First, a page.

“I was curious,” he said of his edge. “My research was unique. Nobody had done work like I was doing.” 

“Frank was always one to see a need and do something about it,” said Clara, his wife of 56 years, herself a landscape architect working for Howard County Parks. “He was not theoretical, always practically oriented.”  

The University of Maryland kept its bright, ambitious graduate, hiring him for its practice-improving Agricultural Extension Service. There he climbed the academic ladder to full professor and department chairman.  

In those years, 1962 to 1995, he gave, he said, “120 percent of his time to horticulture.” Ninety percent went to the University of Maryland Cooperative Extension Service, solving practical problems for horticulture professionals, from farmers to landscape architects, and for home gardeners statewide, expanding his reach with a radio program and informational bulletins, often illustrated by Clara. 

Managing his research by “begging, borrowing or stealing,” Dr. G transformed the way plants are grown for us — and the way we grow them ourselves.  

 

Bestowing Wisdom 

When readers asked Bay Weekly’s Bay Gardener a question, they got the real goods. 

If you wanted to know about blueberries — which plants to choose, how to fertilize and prune them, their demand for soil with a pH no higher than 5.0 — he’d tell you. He had to learn those answers for himself almost 60 years ago at the Triple Trouble Blueberry Farm.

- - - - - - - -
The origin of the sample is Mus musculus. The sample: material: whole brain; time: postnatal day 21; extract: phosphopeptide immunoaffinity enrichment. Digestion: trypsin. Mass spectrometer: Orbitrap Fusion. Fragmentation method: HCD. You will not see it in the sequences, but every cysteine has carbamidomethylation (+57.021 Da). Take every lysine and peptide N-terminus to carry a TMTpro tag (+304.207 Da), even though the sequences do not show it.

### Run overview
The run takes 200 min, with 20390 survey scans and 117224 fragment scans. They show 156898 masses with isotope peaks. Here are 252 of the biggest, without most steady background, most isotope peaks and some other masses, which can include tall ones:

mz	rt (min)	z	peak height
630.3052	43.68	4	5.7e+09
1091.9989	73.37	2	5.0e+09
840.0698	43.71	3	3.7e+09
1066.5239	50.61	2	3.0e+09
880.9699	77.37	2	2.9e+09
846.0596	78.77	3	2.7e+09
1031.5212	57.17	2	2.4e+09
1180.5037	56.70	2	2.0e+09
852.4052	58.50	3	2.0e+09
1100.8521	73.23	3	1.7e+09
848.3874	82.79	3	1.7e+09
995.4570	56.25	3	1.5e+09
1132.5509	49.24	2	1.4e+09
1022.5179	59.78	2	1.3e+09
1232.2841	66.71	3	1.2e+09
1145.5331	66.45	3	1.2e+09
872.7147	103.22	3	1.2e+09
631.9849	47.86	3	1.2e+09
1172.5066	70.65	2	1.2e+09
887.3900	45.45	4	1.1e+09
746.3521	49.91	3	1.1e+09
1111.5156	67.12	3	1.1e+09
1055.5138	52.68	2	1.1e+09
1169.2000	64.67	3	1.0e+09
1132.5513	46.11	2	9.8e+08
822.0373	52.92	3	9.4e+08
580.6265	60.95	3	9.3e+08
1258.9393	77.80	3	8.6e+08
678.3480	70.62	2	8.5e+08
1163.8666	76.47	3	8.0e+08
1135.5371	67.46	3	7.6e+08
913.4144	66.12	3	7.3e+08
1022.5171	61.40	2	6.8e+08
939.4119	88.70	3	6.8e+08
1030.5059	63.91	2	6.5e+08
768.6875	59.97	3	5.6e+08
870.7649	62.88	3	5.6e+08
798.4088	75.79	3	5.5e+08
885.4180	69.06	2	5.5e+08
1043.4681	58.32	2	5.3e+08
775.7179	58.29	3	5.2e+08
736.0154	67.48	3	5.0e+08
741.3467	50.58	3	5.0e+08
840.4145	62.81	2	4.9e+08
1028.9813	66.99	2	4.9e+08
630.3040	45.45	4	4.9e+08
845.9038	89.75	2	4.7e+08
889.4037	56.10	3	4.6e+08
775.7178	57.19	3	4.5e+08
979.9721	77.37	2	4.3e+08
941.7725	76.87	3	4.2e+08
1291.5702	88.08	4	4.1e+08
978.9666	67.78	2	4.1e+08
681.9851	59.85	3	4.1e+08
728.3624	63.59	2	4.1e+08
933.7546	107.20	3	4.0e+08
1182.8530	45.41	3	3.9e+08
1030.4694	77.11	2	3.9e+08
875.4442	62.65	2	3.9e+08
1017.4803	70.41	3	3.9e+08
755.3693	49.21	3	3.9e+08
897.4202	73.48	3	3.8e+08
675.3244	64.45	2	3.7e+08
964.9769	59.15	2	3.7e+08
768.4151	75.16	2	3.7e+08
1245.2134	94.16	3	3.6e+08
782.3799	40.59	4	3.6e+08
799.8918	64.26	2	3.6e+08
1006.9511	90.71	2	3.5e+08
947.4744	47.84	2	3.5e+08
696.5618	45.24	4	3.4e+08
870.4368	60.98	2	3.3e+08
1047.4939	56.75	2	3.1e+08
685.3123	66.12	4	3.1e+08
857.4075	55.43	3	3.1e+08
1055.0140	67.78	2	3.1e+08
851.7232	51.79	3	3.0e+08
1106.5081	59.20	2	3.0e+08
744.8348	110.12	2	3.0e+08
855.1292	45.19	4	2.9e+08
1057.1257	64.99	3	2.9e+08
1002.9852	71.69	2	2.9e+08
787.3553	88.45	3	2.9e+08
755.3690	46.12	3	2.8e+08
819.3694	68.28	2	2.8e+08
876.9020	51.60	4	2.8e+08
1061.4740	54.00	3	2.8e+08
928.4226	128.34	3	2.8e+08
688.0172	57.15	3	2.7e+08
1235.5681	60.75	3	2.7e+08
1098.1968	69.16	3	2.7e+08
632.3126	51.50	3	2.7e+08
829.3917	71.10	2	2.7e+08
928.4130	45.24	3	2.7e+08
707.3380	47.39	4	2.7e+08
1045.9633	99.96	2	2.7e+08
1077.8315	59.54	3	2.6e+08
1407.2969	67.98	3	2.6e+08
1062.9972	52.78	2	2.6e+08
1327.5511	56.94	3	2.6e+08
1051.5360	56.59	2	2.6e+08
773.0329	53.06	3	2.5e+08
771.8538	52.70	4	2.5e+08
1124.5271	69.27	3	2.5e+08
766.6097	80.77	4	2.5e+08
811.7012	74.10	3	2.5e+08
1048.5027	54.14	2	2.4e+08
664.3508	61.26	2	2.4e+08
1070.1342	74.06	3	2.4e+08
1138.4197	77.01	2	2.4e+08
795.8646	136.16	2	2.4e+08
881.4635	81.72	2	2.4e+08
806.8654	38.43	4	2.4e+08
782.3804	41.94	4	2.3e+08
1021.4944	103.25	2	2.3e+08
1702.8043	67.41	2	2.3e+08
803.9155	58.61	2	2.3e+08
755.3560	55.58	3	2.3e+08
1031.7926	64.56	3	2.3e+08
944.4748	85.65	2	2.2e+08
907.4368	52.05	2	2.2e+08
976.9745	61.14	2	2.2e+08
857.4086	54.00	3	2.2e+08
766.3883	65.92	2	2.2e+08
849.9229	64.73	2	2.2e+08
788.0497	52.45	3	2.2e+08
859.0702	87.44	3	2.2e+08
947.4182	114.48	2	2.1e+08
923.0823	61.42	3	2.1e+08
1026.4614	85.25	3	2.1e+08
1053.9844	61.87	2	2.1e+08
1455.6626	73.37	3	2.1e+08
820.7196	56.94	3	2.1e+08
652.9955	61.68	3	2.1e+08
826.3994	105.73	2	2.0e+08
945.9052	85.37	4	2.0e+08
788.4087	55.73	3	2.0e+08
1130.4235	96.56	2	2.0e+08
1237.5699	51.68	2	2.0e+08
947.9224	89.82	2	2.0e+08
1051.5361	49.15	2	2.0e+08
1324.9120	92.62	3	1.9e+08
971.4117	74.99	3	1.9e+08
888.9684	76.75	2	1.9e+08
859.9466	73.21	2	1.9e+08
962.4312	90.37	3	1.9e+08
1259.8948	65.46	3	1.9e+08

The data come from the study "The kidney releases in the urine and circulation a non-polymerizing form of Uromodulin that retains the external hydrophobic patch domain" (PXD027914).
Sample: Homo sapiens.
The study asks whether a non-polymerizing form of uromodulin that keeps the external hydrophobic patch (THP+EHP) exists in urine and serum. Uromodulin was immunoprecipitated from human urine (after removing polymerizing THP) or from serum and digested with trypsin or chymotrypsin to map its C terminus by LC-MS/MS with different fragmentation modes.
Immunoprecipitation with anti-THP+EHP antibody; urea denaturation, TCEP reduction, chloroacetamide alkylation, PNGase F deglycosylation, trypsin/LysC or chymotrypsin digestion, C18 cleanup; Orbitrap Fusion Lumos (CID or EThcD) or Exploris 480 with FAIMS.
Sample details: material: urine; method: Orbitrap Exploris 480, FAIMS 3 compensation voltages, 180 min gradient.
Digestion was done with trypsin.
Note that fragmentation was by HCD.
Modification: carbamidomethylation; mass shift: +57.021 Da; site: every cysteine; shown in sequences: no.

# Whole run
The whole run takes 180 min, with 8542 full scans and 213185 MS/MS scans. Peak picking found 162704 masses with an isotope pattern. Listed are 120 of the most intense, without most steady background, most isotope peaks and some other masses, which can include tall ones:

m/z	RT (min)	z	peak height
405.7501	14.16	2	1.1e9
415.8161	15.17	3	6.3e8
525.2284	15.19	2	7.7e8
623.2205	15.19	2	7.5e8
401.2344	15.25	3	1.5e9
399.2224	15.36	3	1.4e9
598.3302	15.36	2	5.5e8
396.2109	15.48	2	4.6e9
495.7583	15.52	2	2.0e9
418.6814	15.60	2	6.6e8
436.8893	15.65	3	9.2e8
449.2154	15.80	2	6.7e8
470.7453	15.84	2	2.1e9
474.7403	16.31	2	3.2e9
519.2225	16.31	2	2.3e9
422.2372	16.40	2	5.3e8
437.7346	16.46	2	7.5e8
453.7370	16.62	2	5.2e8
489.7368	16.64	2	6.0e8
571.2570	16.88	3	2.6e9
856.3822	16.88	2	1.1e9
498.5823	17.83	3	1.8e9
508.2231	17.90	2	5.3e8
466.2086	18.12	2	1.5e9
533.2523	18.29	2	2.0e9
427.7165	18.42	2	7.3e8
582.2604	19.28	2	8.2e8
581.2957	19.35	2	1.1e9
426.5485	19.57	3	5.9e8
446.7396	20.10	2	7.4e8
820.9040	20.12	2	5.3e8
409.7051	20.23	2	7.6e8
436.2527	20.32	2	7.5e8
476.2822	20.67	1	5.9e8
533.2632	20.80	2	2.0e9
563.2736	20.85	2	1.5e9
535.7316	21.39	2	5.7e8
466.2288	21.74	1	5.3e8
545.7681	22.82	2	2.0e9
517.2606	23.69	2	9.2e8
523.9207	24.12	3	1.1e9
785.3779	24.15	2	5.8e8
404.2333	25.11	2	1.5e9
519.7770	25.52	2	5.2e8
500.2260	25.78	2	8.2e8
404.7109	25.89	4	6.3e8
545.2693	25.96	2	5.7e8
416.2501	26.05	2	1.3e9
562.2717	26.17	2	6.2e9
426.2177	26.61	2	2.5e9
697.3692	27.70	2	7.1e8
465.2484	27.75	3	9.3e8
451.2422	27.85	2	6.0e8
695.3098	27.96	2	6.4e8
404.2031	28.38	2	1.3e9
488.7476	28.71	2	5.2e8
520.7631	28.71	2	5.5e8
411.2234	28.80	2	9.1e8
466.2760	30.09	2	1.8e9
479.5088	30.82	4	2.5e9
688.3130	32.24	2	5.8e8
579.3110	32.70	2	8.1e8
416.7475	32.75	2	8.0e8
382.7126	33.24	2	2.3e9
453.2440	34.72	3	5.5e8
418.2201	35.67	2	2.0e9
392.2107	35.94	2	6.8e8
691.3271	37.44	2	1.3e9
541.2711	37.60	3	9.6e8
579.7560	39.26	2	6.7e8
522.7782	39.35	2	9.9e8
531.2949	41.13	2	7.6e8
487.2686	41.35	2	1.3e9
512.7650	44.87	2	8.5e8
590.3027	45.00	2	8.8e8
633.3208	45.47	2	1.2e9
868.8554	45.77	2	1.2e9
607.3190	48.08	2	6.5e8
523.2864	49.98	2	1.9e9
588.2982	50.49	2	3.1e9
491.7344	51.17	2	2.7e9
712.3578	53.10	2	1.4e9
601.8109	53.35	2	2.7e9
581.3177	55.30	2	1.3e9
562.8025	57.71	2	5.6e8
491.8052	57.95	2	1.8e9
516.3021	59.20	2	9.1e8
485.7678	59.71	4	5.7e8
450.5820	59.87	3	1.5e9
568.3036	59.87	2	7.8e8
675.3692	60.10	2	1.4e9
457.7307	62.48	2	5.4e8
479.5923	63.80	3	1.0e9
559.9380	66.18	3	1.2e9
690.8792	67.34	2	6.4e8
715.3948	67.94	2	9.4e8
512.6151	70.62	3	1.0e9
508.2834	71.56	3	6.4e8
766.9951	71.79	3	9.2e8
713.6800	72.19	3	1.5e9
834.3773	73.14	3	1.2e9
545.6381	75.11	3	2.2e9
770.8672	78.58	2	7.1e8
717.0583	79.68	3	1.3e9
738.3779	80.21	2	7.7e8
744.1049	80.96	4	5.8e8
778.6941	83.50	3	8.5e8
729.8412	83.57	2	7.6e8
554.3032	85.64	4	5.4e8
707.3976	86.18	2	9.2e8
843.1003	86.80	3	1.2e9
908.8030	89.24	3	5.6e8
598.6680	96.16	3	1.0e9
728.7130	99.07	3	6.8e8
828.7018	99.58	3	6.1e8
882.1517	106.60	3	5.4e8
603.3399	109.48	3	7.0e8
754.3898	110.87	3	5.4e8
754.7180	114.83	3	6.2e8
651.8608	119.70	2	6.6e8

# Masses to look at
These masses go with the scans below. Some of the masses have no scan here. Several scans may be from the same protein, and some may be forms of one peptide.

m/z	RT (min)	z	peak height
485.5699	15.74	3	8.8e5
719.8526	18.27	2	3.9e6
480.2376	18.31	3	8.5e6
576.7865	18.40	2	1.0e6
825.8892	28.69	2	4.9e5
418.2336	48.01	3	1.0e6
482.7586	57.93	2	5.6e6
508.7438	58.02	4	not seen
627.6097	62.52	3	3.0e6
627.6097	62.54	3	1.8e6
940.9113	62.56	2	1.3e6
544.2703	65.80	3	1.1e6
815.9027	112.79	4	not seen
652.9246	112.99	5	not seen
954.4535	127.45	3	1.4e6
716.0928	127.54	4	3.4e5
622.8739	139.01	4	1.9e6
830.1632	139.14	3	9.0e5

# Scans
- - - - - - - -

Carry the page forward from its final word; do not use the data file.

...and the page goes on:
You wanted to know how to pot plants? Research for his master’s degree resulted in a whole new fertilizer, Osmocote, a nine-month slow-release ­fertilizer for container production.  

“There was no product like it,” he said. “First we made mass-application formulas for the nursery industry. Then we worked out concentrations for a gallon container, so you can use it at home.” 

Before Dr. G’s formulation, 85 percent of the plants sold by nurseries had been grown in the ground. Now, 85 percent are grown in containers, so you buy them with roots intact and carry them home conveniently. 

His PhD research advanced the nursery industry from southern climes as far north as Canada and Norway.